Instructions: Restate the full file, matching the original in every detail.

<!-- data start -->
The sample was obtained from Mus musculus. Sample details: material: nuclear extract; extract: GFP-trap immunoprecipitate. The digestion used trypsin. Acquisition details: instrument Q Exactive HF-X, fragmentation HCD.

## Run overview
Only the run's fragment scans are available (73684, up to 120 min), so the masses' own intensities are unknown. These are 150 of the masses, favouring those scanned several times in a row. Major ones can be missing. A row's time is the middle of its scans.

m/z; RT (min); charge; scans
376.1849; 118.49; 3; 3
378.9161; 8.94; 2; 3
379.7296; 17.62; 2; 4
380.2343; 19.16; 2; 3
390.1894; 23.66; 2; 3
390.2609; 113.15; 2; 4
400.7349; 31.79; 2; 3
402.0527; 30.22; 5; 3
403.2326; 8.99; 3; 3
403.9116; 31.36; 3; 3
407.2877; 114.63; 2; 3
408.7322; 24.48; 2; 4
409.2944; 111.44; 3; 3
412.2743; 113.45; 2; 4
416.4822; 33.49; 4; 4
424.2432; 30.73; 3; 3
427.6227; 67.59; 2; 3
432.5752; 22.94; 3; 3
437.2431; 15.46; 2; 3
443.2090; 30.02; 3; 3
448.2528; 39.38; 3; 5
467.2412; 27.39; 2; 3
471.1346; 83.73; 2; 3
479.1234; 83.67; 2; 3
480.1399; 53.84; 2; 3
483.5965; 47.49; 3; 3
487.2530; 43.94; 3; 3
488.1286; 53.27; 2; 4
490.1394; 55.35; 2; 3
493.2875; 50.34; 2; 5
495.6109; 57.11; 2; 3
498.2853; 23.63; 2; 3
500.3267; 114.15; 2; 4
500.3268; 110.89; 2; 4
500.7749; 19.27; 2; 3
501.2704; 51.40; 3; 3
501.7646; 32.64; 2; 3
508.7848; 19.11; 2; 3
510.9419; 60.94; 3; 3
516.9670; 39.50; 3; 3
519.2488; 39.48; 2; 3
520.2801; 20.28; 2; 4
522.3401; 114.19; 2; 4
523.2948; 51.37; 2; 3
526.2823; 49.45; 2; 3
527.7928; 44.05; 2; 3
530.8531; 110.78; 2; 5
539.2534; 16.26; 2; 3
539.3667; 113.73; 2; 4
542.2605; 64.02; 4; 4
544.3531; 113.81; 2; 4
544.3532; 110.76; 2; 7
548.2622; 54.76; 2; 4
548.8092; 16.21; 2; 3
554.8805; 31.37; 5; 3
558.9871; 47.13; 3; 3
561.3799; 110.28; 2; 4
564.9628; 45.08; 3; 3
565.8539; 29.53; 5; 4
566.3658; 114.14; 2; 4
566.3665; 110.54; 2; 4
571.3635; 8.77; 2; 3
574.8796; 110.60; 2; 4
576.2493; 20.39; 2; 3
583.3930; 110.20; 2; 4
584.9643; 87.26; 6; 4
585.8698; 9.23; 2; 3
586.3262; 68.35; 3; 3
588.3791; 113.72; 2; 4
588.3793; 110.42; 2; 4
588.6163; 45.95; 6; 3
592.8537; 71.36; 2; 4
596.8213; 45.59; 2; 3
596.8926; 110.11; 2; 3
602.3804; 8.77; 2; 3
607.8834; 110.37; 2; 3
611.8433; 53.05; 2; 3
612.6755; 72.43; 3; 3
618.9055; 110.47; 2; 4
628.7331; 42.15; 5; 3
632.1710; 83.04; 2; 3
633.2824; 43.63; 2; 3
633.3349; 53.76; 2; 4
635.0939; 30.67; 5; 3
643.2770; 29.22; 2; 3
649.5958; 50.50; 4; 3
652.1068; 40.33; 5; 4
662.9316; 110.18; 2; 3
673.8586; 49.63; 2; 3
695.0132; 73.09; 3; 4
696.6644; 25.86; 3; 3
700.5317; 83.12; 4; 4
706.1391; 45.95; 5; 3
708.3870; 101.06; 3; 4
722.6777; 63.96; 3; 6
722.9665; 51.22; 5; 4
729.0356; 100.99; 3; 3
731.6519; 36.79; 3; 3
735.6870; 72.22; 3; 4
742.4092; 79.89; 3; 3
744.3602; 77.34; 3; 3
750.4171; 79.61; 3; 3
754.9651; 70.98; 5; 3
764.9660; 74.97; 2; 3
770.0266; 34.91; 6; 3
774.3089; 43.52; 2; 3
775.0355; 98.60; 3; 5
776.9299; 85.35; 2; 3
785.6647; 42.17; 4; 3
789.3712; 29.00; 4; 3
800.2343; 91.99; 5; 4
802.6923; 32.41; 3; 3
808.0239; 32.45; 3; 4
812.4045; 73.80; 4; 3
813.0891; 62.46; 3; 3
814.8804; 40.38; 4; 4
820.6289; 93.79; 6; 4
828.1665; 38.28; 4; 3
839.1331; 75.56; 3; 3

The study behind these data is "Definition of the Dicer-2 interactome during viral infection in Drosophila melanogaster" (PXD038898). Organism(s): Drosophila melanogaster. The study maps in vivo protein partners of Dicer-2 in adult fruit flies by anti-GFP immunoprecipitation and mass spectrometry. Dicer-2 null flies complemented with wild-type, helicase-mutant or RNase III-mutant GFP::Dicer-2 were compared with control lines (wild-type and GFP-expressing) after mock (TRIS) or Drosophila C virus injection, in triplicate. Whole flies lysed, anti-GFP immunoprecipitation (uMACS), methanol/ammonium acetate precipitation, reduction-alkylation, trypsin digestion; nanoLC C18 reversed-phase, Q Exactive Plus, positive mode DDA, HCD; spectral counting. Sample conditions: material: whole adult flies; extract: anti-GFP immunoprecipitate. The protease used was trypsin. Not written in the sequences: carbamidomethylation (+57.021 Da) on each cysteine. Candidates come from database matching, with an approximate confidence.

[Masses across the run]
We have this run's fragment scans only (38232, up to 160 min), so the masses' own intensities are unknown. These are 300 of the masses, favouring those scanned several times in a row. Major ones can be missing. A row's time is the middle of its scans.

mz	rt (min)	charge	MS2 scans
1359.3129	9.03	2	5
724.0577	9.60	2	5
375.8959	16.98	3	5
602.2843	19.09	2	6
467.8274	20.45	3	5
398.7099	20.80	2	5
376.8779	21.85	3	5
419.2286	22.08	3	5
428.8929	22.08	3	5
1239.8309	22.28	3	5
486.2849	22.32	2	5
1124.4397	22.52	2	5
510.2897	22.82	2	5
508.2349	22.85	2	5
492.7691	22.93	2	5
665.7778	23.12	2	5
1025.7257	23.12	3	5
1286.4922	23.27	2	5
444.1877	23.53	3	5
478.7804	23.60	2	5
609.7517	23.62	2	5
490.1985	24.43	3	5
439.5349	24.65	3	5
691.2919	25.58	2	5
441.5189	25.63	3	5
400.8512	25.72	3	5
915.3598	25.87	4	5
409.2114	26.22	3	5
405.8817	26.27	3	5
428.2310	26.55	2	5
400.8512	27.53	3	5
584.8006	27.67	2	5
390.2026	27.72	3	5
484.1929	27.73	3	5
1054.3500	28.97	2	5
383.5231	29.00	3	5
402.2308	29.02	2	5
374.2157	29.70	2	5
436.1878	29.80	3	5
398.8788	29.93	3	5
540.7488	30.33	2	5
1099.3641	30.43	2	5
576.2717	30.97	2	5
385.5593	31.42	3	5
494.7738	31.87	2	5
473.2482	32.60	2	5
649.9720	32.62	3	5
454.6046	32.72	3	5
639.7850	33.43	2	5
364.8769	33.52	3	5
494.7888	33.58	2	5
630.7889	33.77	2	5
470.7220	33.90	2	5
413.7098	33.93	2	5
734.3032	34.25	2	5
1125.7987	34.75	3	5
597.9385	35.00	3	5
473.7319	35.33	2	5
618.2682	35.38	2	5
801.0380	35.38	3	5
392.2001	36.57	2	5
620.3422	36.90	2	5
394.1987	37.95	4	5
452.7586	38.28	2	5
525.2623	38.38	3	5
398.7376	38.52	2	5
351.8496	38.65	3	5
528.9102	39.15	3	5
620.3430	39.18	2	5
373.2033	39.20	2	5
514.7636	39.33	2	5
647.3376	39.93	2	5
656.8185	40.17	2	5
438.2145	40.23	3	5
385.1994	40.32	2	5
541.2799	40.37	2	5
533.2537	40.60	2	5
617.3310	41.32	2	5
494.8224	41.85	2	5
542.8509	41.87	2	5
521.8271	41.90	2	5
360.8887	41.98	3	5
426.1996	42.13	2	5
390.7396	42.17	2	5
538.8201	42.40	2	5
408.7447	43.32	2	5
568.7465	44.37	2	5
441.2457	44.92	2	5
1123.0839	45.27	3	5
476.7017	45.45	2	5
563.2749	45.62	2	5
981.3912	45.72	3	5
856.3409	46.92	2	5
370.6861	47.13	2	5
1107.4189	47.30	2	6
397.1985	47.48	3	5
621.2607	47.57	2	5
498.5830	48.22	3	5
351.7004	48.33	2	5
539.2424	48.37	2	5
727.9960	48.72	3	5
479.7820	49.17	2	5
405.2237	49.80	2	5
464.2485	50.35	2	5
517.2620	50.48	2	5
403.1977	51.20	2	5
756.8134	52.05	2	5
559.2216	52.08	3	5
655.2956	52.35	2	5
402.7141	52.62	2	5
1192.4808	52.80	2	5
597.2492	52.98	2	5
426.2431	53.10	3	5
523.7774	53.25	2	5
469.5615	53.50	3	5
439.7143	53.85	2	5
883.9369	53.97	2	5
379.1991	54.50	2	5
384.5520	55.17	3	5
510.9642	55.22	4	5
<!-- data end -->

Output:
The sample was obtained from Mus musculus. Sample details: material: nuclear extract; extract: GFP-trap immunoprecipitate. The digestion used trypsin. Acquisition details: instrument Q Exactive HF-X, fragmentation HCD.

## Run overview
Only the run's fragment scans are available (73684, up to 120 min), so the masses' own intensities are unknown. These are 150 of the masses, favouring those scanned several times in a row. Major ones can be missing. A row's time is the middle of its scans.

m/z; RT (min); charge; scans
376.1849; 118.49; 3; 3
378.9161; 8.94; 2; 3
379.7296; 17.62; 2; 4
380.2343; 19.16; 2; 3
390.1894; 23.66; 2; 3
390.2609; 113.15; 2; 4
400.7349; 31.79; 2; 3
402.0527; 30.22; 5; 3
403.2326; 8.99; 3; 3
403.9116; 31.36; 3; 3
407.2877; 114.63; 2; 3
408.7322; 24.48; 2; 4
409.2944; 111.44; 3; 3
412.2743; 113.45; 2; 4
416.4822; 33.49; 4; 4
424.2432; 30.73; 3; 3
427.6227; 67.59; 2; 3
432.5752; 22.94; 3; 3
437.2431; 15.46; 2; 3
443.2090; 30.02; 3; 3
448.2528; 39.38; 3; 5
467.2412; 27.39; 2; 3
471.1346; 83.73; 2; 3
479.1234; 83.67; 2; 3
480.1399; 53.84; 2; 3
483.5965; 47.49; 3; 3
487.2530; 43.94; 3; 3
488.1286; 53.27; 2; 4
490.1394; 55.35; 2; 3
493.2875; 50.34; 2; 5
495.6109; 57.11; 2; 3
498.2853; 23.63; 2; 3
500.3267; 114.15; 2; 4
500.3268; 110.89; 2; 4
500.7749; 19.27; 2; 3
501.2704; 51.40; 3; 3
501.7646; 32.64; 2; 3
508.7848; 19.11; 2; 3
510.9419; 60.94; 3; 3
516.9670; 39.50; 3; 3
519.2488; 39.48; 2; 3
520.2801; 20.28; 2; 4
522.3401; 114.19; 2; 4
523.2948; 51.37; 2; 3
526.2823; 49.45; 2; 3
527.7928; 44.05; 2; 3
530.8531; 110.78; 2; 5
539.2534; 16.26; 2; 3
539.3667; 113.73; 2; 4
542.2605; 64.02; 4; 4
544.3531; 113.81; 2; 4
544.3532; 110.76; 2; 7
548.2622; 54.76; 2; 4
548.8092; 16.21; 2; 3
554.8805; 31.37; 5; 3
558.9871; 47.13; 3; 3
561.3799; 110.28; 2; 4
564.9628; 45.08; 3; 3
565.8539; 29.53; 5; 4
566.3658; 114.14; 2; 4
566.3665; 110.54; 2; 4
571.3635; 8.77; 2; 3
574.8796; 110.60; 2; 4
576.2493; 20.39; 2; 3
583.3930; 110.20; 2; 4
584.9643; 87.26; 6; 4
585.8698; 9.23; 2; 3
586.3262; 68.35; 3; 3
588.3791; 113.72; 2; 4
588.3793; 110.42; 2; 4
588.6163; 45.95; 6; 3
592.8537; 71.36; 2; 4
596.8213; 45.59; 2; 3
596.8926; 110.11; 2; 3
602.3804; 8.77; 2; 3
607.8834; 110.37; 2; 3
611.8433; 53.05; 2; 3
612.6755; 72.43; 3; 3
618.9055; 110.47; 2; 4
628.7331; 42.15; 5; 3
632.1710; 83.04; 2; 3
633.2824; 43.63; 2; 3
633.3349; 53.76; 2; 4
635.0939; 30.67; 5; 3
643.2770; 29.22; 2; 3
649.5958; 50.50; 4; 3
652.1068; 40.33; 5; 4
662.9316; 110.18; 2; 3
673.8586; 49.63; 2; 3
695.0132; 73.09; 3; 4
696.6644; 25.86; 3; 3
700.5317; 83.12; 4; 4
706.1391; 45.95; 5; 3
708.3870; 101.06; 3; 4
722.6777; 63.96; 3; 6
722.9665; 51.22; 5; 4
729.0356; 100.99; 3; 3
731.6519; 36.79; 3; 3
735.6870; 72.22; 3; 4
742.4092; 79.89; 3; 3
744.3602; 77.34; 3; 3
750.4171; 79.61; 3; 3
754.9651; 70.98; 5; 3
764.9660; 74.97; 2; 3
770.0266; 34.91; 6; 3
774.3089; 43.52; 2; 3
775.0355; 98.60; 3; 5
776.9299; 85.35; 2; 3
785.6647; 42.17; 4; 3
789.3712; 29.00; 4; 3
800.2343; 91.99; 5; 4
802.6923; 32.41; 3; 3
808.0239; 32.45; 3; 4
812.4045; 73.80; 4; 3
813.0891; 62.46; 3; 3
814.8804; 40.38; 4; 4
820.6289; 93.79; 6; 4
828.1665; 38.28; 4; 3
839.1331; 75.56; 3; 3

The study behind these data is "Definition of the Dicer-2 interactome during viral infection in Drosophila melanogaster" (PXD038898). Organism(s): Drosophila melanogaster. The study maps in vivo protein partners of Dicer-2 in adult fruit flies by anti-GFP immunoprecipitation and mass spectrometry. Dicer-2 null flies complemented with wild-type, helicase-mutant or RNase III-mutant GFP::Dicer-2 were compared with control lines (wild-type and GFP-expressing) after mock (TRIS) or Drosophila C virus injection, in triplicate. Whole flies lysed, anti-GFP immunoprecipitation (uMACS), methanol/ammonium acetate precipitation, reduction-alkylation, trypsin digestion; nanoLC C18 reversed-phase, Q Exactive Plus, positive mode DDA, HCD; spectral counting. Sample conditions: material: whole adult flies; extract: anti-GFP immunoprecipitate. The protease used was trypsin. Not written in the sequences: carbamidomethylation (+57.021 Da) on each cysteine. Candidates come from database matching, with an approximate confidence.

[Masses across the run]
We have this run's fragment scans only (38232, up to 160 min), so the masses' own intensities are unknown. These are 300 of the masses, favouring those scanned several times in a row. Major ones can be missing. A row's time is the middle of its scans.

mz	rt (min)	charge	MS2 scans
1359.3129	9.03	2	5
724.0577	9.60	2	5
375.8959	16.98	3	5
602.2843	19.09	2	6
467.8274	20.45	3	5
398.7099	20.80	2	5
376.8779	21.85	3	5
419.2286	22.08	3	5
428.8929	22.08	3	5
1239.8309	22.28	3	5
486.2849	22.32	2	5
1124.4397	22.52	2	5
510.2897	22.82	2	5
508.2349	22.85	2	5
492.7691	22.93	2	5
665.7778	23.12	2	5
1025.7257	23.12	3	5
1286.4922	23.27	2	5
444.1877	23.53	3	5
478.7804	23.60	2	5
609.7517	23.62	2	5
490.1985	24.43	3	5
439.5349	24.65	3	5
691.2919	25.58	2	5
441.5189	25.63	3	5
400.8512	25.72	3	5
915.3598	25.87	4	5
409.2114	26.22	3	5
405.8817	26.27	3	5
428.2310	26.55	2	5
400.8512	27.53	3	5
584.8006	27.67	2	5
390.2026	27.72	3	5
484.1929	27.73	3	5
1054.3500	28.97	2	5
383.5231	29.00	3	5
402.2308	29.02	2	5
374.2157	29.70	2	5
436.1878	29.80	3	5
398.8788	29.93	3	5
540.7488	30.33	2	5
1099.3641	30.43	2	5
576.2717	30.97	2	5
385.5593	31.42	3	5
494.7738	31.87	2	5
473.2482	32.60	2	5
649.9720	32.62	3	5
454.6046	32.72	3	5
639.7850	33.43	2	5
364.8769	33.52	3	5
494.7888	33.58	2	5
630.7889	33.77	2	5
470.7220	33.90	2	5
413.7098	33.93	2	5
734.3032	34.25	2	5
1125.7987	34.75	3	5
597.9385	35.00	3	5
473.7319	35.33	2	5
618.2682	35.38	2	5
801.0380	35.38	3	5
392.2001	36.57	2	5
620.3422	36.90	2	5
394.1987	37.95	4	5
452.7586	38.28	2	5
525.2623	38.38	3	5
398.7376	38.52	2	5
351.8496	38.65	3	5
528.9102	39.15	3	5
620.3430	39.18	2	5
373.2033	39.20	2	5
514.7636	39.33	2	5
647.3376	39.93	2	5
656.8185	40.17	2	5
438.2145	40.23	3	5
385.1994	40.32	2	5
541.2799	40.37	2	5
533.2537	40.60	2	5
617.3310	41.32	2	5
494.8224	41.85	2	5
542.8509	41.87	2	5
521.8271	41.90	2	5
360.8887	41.98	3	5
426.1996	42.13	2	5
390.7396	42.17	2	5
538.8201	42.40	2	5
408.7447	43.32	2	5
568.7465	44.37	2	5
441.2457	44.92	2	5
1123.0839	45.27	3	5
476.7017	45.45	2	5
563.2749	45.62	2	5
981.3912	45.72	3	5
856.3409	46.92	2	5
370.6861	47.13	2	5
1107.4189	47.30	2	6
397.1985	47.48	3	5
621.2607	47.57	2	5
498.5830	48.22	3	5
351.7004	48.33	2	5
539.2424	48.37	2	5
727.9960	48.72	3	5
479.7820	49.17	2	5
405.2237	49.80	2	5
464.2485	50.35	2	5
517.2620	50.48	2	5
403.1977	51.20	2	5
756.8134	52.05	2	5
559.2216	52.08	3	5
655.2956	52.35	2	5
402.7141	52.62	2	5
1192.4808	52.80	2	5
597.2492	52.98	2	5
426.2431	53.10	3	5
523.7774	53.25	2	5
469.5615	53.50	3	5
439.7143	53.85	2	5
883.9369	53.97	2	5
379.1991	54.50	2	5
384.5520	55.17	3	5
510.9642	55.22	4	5